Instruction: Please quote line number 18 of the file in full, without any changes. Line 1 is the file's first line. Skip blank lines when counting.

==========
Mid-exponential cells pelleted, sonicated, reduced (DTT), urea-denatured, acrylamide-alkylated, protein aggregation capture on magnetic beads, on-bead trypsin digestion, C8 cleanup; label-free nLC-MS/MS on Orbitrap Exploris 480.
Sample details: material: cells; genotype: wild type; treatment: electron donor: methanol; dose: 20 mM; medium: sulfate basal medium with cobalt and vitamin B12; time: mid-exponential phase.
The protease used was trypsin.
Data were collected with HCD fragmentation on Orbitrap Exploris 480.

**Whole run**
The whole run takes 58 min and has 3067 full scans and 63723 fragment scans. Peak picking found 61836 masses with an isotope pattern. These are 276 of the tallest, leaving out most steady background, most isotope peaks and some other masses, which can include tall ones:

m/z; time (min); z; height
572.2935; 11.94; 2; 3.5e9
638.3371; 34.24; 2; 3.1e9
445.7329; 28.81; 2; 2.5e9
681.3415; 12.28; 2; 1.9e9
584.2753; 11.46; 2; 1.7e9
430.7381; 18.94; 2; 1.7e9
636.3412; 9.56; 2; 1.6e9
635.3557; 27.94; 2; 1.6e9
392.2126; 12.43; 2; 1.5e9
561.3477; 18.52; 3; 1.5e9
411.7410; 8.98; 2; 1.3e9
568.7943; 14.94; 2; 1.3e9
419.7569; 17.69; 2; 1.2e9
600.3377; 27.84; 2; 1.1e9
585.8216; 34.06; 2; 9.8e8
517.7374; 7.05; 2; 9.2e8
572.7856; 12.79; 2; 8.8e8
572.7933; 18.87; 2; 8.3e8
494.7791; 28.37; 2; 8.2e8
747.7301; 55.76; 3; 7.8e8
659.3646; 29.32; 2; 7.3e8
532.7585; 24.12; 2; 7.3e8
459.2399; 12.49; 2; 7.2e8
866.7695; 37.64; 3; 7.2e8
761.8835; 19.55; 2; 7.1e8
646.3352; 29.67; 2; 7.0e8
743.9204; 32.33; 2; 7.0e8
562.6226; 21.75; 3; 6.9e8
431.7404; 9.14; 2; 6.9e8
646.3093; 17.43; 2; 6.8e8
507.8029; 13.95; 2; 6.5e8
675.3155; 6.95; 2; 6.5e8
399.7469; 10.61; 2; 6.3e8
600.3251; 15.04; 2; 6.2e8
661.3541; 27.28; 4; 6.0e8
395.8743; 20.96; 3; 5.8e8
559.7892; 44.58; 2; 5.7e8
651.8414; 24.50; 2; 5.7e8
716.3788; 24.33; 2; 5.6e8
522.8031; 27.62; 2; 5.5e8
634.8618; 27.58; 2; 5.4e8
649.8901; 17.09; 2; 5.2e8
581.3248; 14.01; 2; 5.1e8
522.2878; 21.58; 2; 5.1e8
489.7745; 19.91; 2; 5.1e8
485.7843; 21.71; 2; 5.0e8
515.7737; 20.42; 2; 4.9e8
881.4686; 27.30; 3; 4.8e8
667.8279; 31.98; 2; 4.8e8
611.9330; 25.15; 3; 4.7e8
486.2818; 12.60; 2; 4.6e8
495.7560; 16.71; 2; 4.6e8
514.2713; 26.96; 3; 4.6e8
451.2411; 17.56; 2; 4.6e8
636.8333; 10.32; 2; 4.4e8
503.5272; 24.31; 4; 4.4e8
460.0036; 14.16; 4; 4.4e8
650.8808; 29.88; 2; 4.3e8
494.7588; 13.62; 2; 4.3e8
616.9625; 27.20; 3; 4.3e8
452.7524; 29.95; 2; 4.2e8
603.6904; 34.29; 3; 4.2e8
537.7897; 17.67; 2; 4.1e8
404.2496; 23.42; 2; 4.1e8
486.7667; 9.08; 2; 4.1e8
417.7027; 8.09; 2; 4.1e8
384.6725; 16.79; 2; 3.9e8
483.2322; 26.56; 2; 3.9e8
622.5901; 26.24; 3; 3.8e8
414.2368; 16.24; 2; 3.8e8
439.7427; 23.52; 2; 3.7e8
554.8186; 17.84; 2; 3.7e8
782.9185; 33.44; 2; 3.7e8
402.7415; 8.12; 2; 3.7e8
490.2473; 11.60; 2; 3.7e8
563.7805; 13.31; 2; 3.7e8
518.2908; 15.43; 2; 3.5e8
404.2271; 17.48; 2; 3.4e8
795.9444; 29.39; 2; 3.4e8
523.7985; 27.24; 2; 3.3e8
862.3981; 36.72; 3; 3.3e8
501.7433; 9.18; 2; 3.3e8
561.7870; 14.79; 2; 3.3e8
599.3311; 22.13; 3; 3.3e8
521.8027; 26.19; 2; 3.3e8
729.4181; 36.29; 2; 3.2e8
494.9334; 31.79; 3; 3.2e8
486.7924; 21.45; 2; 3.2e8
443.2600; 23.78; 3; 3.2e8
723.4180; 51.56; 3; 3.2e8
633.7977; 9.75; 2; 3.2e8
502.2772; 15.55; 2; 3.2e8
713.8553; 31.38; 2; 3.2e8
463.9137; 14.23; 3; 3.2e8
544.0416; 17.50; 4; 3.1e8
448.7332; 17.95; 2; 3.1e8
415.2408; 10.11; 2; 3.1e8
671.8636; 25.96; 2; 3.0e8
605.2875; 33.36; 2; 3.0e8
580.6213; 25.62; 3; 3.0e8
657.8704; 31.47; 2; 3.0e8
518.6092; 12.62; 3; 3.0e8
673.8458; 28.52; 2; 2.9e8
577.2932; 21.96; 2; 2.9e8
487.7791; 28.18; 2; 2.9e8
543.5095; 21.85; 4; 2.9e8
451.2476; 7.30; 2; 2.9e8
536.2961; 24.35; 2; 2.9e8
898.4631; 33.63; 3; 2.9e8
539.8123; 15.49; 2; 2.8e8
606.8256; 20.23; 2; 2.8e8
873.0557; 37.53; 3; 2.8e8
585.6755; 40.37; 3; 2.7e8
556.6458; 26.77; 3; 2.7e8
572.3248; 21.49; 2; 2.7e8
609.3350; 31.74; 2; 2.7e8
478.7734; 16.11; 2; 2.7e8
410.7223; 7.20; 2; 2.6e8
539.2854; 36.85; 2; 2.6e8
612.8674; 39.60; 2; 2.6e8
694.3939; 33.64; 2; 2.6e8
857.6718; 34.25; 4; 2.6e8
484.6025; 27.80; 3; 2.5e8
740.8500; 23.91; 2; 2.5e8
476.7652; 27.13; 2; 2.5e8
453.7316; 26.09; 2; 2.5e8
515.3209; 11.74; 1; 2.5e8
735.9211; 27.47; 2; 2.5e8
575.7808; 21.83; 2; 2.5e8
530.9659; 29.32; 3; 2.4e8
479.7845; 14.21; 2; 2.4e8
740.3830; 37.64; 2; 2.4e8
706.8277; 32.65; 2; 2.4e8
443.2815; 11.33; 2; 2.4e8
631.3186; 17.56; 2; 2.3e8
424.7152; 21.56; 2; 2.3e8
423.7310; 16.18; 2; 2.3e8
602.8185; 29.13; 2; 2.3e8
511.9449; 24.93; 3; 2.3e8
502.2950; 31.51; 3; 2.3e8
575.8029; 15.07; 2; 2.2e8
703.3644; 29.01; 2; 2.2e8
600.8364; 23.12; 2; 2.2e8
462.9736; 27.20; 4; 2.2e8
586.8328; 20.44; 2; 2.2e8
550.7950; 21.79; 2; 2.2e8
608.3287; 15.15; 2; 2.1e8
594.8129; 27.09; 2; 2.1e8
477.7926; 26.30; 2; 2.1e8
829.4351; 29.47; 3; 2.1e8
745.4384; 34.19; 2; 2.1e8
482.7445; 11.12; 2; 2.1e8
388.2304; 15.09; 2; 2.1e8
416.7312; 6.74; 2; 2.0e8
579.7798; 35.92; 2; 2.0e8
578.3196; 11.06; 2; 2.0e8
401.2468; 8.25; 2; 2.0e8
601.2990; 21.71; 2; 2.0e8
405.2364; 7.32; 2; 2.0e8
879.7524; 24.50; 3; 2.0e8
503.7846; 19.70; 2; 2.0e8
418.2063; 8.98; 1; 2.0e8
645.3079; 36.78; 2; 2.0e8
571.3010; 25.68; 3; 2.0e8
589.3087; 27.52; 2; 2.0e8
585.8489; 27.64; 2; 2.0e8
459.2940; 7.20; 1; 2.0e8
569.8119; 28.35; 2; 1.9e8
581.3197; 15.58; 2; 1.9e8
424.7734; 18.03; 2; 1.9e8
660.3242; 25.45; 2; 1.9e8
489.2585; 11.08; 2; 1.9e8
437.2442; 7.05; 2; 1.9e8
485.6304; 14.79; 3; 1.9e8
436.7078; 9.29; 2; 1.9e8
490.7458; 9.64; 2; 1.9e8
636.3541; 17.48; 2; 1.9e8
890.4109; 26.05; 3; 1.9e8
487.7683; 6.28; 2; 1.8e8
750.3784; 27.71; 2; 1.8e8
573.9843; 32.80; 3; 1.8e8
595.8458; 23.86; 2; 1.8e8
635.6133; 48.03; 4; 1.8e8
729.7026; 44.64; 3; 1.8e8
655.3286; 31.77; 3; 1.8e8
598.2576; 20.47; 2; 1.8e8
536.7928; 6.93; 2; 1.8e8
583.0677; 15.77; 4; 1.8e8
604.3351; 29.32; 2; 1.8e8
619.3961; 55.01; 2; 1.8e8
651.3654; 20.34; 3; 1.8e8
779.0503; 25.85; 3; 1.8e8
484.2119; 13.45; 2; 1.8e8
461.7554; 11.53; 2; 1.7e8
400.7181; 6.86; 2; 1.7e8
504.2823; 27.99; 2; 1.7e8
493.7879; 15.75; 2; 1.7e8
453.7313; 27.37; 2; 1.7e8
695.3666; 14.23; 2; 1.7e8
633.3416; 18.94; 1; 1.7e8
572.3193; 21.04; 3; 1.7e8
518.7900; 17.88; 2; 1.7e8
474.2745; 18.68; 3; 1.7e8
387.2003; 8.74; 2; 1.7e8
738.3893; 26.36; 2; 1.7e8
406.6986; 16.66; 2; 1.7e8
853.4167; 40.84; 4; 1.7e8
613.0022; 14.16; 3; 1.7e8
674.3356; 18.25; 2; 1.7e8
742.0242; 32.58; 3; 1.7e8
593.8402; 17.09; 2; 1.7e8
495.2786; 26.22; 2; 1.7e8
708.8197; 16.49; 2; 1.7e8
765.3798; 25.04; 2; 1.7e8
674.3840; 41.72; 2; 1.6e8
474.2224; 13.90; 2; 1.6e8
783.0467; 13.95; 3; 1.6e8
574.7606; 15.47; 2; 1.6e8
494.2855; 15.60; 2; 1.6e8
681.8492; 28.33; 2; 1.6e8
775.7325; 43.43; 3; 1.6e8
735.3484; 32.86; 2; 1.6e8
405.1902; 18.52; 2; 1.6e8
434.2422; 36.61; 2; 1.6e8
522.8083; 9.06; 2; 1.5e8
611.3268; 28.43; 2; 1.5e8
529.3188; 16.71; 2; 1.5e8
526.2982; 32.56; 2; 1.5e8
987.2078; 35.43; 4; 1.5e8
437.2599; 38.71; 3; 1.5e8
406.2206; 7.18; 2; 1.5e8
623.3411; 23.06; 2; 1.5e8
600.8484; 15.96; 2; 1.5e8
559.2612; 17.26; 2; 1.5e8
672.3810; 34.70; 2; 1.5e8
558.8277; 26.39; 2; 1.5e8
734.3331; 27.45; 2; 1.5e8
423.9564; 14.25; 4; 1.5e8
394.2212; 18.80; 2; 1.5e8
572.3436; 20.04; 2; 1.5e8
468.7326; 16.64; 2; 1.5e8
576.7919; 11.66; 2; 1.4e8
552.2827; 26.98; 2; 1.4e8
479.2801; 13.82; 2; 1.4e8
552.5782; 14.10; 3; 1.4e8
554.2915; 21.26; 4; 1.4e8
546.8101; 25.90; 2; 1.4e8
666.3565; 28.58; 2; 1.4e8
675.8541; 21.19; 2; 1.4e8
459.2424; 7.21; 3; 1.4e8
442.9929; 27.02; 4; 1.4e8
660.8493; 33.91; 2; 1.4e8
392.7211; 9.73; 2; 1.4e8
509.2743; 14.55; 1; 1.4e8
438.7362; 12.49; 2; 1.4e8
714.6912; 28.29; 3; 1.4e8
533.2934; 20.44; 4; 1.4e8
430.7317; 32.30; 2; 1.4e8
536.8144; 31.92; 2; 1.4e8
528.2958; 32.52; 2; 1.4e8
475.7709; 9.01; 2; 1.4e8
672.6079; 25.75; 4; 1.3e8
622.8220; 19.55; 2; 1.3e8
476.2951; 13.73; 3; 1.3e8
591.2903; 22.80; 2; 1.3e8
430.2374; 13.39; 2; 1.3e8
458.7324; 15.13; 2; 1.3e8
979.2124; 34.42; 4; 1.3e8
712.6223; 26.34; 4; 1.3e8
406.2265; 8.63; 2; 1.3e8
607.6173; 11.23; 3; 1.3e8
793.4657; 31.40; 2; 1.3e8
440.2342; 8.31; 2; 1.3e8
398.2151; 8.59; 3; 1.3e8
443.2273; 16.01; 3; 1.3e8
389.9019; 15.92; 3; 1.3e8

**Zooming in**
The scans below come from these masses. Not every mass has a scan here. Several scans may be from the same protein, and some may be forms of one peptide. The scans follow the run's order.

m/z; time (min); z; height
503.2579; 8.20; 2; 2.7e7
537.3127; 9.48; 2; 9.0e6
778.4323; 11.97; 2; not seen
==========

411.7410; 8.98; 2; 1.3e9